Sunday, July 1, 2012

A Conversation with Balaam's Donkey

Leonard: My next guest is currently co-starring in the Broadway musical, “Balaam, (Don’t) Curse the Jews!” I’m very pleased to welcome Balaam’s Donkey to our show. Hello.

Donkey: Hi, Leonard.

Leonard: Congratulations on being chosen to play this part. You’re basically reprising your role as Balaam the soothsayer’s talking donkey in the Biblical story Balak. Is the musical faithful to the original as you experienced it?

Donkey: Well, you know, the parts about me rescuing the children from the burning tower and leading the Israelites into battle with my rousing oratory – for some reason those were left out.

Leonard: Really. I read the Torah portion to prepare for this interview, and I don’t recall anything like that.

Donkey: Oh, yeah? Are you sure? Maybe I’m remembering it differently.

Leonard: Why don’t you give us an overview of the story. That way we can make sure we’re both on the same page.

Donkey: It’s been called “a cautionary tale of one man’s attempt to bend G-d’s will to his own – with a talking donkey.”

Leonard: Who wrote that? One of the ancient Hebrew commentators?

Donkey: No, Ben Brantley of the New York Times. He was reviewing the musical. Let’s see … Balak was the king of Moab, one of the superpowers at the time. He summoned Balaam, a seer with powers of prophecy rivaling those of Moses, to curse the nation of Israel.

Leonard: Why did Balak want to curse the Jews? Did they break his window?

Donkey: No, Israel had just annihilated the two biggest superpowers, and Balak was terrified. He thought cursing the Jews would weaken them, and then he’d be able to defeat them militarily. So he sent his ministers to Balaam to request his cursing services. Balaam told them to wait overnight: he needed to see what G-d had to say about it first.

Leonard: Did they really have overnight delivery then?

Donkey: I’m afraid not, Leonard. G-d appeared to Balaam only at night.

Leonard: And G-d gave the cursing a thumbs up “Like”?

Donkey: Not exactly. He laid down three unambiguous orders: 1) don’t go with the men to Balak’s court; 2) don’t curse the Jews; and 3) don’t bless them, either, because they’re already blessed.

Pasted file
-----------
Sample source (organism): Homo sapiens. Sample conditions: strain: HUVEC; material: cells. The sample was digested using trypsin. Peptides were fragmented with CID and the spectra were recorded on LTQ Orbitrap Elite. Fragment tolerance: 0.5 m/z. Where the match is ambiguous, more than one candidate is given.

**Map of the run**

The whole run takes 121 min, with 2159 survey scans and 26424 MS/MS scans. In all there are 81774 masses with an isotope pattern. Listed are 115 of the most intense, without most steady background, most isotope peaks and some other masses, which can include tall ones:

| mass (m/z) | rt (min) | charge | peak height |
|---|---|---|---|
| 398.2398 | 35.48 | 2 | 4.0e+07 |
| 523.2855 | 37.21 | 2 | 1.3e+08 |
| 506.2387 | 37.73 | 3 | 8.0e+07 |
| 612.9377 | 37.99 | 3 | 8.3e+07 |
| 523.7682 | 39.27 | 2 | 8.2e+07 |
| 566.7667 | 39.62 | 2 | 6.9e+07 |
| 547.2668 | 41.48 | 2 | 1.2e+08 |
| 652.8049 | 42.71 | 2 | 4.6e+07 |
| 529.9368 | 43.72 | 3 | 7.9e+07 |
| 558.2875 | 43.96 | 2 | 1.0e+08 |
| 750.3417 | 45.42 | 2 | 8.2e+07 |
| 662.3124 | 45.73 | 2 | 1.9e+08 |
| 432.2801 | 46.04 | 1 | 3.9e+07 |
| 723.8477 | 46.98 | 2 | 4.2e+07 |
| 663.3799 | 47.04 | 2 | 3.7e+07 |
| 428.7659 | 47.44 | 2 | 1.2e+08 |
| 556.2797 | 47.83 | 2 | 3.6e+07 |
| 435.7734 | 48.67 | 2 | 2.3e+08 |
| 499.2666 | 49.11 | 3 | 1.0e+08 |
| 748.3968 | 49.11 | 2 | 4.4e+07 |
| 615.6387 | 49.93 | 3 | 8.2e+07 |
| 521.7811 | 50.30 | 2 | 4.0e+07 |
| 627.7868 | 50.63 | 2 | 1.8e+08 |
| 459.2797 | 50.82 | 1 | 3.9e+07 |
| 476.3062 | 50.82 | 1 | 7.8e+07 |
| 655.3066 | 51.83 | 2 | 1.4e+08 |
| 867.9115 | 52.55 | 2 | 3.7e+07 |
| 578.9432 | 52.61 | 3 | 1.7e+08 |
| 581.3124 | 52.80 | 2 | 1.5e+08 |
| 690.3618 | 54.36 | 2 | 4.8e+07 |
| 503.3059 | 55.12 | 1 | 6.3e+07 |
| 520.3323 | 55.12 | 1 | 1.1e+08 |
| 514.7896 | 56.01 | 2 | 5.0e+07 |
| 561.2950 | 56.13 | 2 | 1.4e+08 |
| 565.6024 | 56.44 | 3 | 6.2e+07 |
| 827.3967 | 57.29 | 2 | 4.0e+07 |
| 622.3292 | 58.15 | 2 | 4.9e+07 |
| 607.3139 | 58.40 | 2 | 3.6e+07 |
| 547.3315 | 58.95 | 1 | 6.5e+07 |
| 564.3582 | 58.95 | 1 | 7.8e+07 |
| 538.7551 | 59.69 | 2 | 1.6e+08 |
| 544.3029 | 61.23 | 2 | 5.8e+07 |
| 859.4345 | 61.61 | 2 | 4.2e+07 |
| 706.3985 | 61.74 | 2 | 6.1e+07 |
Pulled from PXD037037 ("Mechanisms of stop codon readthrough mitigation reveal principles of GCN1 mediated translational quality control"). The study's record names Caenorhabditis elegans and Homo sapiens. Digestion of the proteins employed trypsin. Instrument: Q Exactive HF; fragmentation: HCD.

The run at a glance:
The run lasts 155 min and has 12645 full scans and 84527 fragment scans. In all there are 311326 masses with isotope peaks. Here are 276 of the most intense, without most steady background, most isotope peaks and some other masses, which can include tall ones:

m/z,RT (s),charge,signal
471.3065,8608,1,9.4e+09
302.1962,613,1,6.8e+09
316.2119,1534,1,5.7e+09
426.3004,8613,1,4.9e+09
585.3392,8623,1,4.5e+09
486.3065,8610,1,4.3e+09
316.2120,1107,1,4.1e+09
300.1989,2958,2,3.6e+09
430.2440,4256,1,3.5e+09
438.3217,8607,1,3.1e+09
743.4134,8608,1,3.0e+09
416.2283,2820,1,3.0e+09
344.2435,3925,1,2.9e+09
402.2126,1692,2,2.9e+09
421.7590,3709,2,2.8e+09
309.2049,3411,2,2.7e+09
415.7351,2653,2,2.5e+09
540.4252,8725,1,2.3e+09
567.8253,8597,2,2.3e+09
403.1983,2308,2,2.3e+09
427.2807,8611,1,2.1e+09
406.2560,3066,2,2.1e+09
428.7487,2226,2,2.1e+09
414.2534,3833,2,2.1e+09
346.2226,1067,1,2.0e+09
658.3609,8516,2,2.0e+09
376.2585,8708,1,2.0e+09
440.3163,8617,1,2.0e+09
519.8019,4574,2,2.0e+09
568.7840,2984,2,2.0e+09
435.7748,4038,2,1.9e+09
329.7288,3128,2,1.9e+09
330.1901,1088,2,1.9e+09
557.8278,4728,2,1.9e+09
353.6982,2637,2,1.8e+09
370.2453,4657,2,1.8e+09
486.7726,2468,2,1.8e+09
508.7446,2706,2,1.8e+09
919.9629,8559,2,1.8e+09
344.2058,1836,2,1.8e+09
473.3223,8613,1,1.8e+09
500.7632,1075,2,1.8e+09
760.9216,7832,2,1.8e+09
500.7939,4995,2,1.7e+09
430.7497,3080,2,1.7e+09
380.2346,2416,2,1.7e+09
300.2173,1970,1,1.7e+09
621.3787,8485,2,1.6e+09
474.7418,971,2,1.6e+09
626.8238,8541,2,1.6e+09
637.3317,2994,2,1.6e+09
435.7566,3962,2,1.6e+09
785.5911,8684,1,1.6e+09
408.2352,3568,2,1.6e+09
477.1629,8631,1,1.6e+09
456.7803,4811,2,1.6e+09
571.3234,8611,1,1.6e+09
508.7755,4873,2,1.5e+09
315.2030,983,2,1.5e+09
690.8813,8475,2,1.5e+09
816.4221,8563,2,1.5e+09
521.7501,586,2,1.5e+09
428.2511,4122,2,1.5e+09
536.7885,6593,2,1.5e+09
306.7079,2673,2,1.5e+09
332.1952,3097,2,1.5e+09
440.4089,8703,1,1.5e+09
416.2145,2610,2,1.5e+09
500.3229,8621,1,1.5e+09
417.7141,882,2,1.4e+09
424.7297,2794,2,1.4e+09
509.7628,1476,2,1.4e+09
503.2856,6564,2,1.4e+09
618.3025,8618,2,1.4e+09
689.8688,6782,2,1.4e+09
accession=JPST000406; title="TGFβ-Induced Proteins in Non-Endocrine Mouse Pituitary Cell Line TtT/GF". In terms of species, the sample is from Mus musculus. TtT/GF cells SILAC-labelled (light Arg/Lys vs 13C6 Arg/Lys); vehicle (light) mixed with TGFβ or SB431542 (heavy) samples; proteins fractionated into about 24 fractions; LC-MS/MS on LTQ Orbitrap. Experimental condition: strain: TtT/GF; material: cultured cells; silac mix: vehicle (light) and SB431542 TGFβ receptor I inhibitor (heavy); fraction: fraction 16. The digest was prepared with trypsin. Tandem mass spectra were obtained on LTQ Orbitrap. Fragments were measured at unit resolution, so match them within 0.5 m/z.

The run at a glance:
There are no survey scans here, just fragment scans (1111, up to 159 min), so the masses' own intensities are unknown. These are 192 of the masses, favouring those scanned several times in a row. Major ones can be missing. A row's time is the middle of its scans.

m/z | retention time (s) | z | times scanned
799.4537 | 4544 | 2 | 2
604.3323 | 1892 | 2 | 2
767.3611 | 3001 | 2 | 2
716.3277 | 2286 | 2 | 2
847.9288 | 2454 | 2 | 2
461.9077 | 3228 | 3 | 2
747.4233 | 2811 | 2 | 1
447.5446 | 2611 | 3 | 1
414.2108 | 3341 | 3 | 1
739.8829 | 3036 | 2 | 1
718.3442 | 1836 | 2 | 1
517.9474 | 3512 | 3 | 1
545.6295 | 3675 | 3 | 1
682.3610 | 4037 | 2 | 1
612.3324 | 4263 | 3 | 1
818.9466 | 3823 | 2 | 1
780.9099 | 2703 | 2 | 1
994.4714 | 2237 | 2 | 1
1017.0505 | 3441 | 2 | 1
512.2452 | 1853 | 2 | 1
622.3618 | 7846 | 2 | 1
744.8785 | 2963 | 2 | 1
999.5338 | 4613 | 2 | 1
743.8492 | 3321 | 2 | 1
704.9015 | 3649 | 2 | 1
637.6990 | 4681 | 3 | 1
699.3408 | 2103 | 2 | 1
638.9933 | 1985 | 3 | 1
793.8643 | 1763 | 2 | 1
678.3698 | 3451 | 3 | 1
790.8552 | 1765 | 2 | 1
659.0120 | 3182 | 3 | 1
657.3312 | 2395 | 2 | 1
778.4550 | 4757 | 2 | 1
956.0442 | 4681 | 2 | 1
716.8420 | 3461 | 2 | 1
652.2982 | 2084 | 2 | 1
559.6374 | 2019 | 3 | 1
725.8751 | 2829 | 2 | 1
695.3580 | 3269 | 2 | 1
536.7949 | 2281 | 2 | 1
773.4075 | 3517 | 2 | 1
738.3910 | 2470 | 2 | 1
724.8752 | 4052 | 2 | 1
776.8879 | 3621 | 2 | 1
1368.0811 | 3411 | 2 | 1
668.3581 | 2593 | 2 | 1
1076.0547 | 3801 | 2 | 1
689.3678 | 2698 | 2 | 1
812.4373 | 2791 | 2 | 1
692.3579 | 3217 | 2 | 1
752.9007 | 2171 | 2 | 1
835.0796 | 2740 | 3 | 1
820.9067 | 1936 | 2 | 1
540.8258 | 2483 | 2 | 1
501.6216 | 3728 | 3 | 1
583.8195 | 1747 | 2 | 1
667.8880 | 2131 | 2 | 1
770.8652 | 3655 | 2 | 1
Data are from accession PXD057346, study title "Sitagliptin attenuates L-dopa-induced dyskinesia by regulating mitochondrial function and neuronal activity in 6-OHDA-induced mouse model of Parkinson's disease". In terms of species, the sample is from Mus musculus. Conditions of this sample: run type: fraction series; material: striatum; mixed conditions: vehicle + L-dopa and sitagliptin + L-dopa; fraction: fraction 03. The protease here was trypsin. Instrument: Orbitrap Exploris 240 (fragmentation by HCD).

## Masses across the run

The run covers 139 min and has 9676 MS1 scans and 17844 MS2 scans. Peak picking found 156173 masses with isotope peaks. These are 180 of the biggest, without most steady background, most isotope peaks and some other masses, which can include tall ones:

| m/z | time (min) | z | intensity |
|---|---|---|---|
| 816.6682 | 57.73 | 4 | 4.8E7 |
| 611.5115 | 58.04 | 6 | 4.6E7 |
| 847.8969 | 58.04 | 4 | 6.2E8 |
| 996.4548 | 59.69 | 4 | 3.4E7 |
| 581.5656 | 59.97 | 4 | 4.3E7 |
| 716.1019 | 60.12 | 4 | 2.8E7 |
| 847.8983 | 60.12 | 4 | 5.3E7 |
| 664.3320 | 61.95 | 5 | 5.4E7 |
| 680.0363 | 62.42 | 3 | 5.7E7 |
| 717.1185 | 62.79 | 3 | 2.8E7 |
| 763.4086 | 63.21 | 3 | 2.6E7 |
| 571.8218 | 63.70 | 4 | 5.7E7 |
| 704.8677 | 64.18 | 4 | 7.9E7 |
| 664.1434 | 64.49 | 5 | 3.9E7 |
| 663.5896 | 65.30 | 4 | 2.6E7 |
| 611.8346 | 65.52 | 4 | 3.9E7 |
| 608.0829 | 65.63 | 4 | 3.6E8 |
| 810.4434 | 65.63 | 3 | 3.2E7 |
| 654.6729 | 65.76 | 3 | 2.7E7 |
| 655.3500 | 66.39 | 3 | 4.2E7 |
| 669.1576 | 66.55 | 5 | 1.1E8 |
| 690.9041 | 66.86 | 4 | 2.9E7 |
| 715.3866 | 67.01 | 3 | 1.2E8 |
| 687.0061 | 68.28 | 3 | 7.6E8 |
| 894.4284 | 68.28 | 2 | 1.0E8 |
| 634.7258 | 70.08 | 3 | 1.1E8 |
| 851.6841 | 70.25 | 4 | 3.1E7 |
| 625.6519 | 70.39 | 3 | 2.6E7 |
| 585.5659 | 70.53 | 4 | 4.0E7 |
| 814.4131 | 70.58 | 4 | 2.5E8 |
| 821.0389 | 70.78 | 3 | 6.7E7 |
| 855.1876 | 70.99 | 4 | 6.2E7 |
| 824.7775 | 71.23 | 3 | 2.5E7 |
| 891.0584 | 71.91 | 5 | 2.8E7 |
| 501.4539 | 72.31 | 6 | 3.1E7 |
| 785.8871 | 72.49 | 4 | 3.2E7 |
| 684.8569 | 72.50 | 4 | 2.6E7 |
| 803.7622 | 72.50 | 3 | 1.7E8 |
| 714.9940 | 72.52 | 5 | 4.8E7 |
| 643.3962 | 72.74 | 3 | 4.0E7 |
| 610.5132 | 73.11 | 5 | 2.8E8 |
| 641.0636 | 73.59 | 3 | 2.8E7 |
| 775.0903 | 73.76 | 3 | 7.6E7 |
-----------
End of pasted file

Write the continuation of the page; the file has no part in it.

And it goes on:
Leonard: So I guess Balaam told the ministers G-d didn't want him to curse Israel.

Donkey: Not exactly. He led the ministers to believe that the reason he couldn’t travel with them was not because G-d wouldn't allow him to curse the Jews but because they, the ministers, weren’t prominent enough.

Leonard: Were these UN officials?

Donkey: They were real ministers. They reported Balaam’s demand, and the king simply sent another delegation of higher rank. Balaam made them wait overnight again, and this time G-d told him: “OK, big shot, go already. But you better not try any cursing.”

Leonard: So now we come to your scene.

Donkey: That’s right. We’re riding down the road on our way to the King and all of a sudden I see an angel standing there with a drawn sword. So I turn off the road into a field. The angel appears twice more, each time blocking my path. Before I’m forced to stop, I unavoidably cause Balaam’s leg to be pressed against a wall.

Leonard: Balaam must not have been too happy about all that.

Donkey: He struck me hard each time I strayed. So I said, "What have I done to you that you strike me these three times?" He answered that I had embarrassed him before the ministers and that if he had had a sword he would have killed me.

Leonard: Really, he threatened to kill you? What was it like working for him?

Donkey: He wasn’t exactly the nicest guy in the world. He’d do things like hide my oat bag.

Leonard: How do you find performing with Balaam all these years later?

Donkey: We have a lot more respect for each other now. To be safe, though, I keep my oat bag in my briefcase.

Leonard: So what happened in the end with Balaam and the Jews?

Donkey: G-d, through the angel, allowed Balaam to travel on to King Balak. Balaam blessed the Jews. And it was quite a blessing. The Mah Tovu prayer that’s said every morning was taken from the blessing. To top it off, he foretold the coming of Mashiach. It’s one of only three places in the Five Books of Moses that alludes to his arrival.

Leonard: Why didn’t the Jews sign him up after that? He sounds like a valuable asset.

Donkey: He really hated the Jews, Leonard. He sought their destruction by other means.

Leonard: So what do we learn from this story?

Donkey: One thing I took away from the experience, Leonard, is a perspective on free will. G-d makes known his will, but he also allows people to choose their own way. G-d made a donkey talk – that’s me – and an angel materialize to persuade Balaam to turn back from his path of defiance. He didn’t want to punish Balaam immediately; he gave him chances.

Leonard: Now you’re telling the story on the Great White Way. Musicals, though, don’t run forever. What would you like to do next?

Donkey: I’d like to try my hand at talk radio. I can see myself doing a morning sports show – call it “Dave and the Donkey.” He’d be the crazy-whacky guy. I’d be the cerebral one with the expert analysis of the Red Zone Defense and the intricate labor negotiations.

Leonard: I think that would suit you real well, Donkey. Thank you for taking the time to talk to us.

Donkey: My pleasure, Leonard.

Leonard: That’s our show for today. Be sure to join me tomorrow when my guests will include a certain talkative snake, who tries to defend himself in a new autobiography …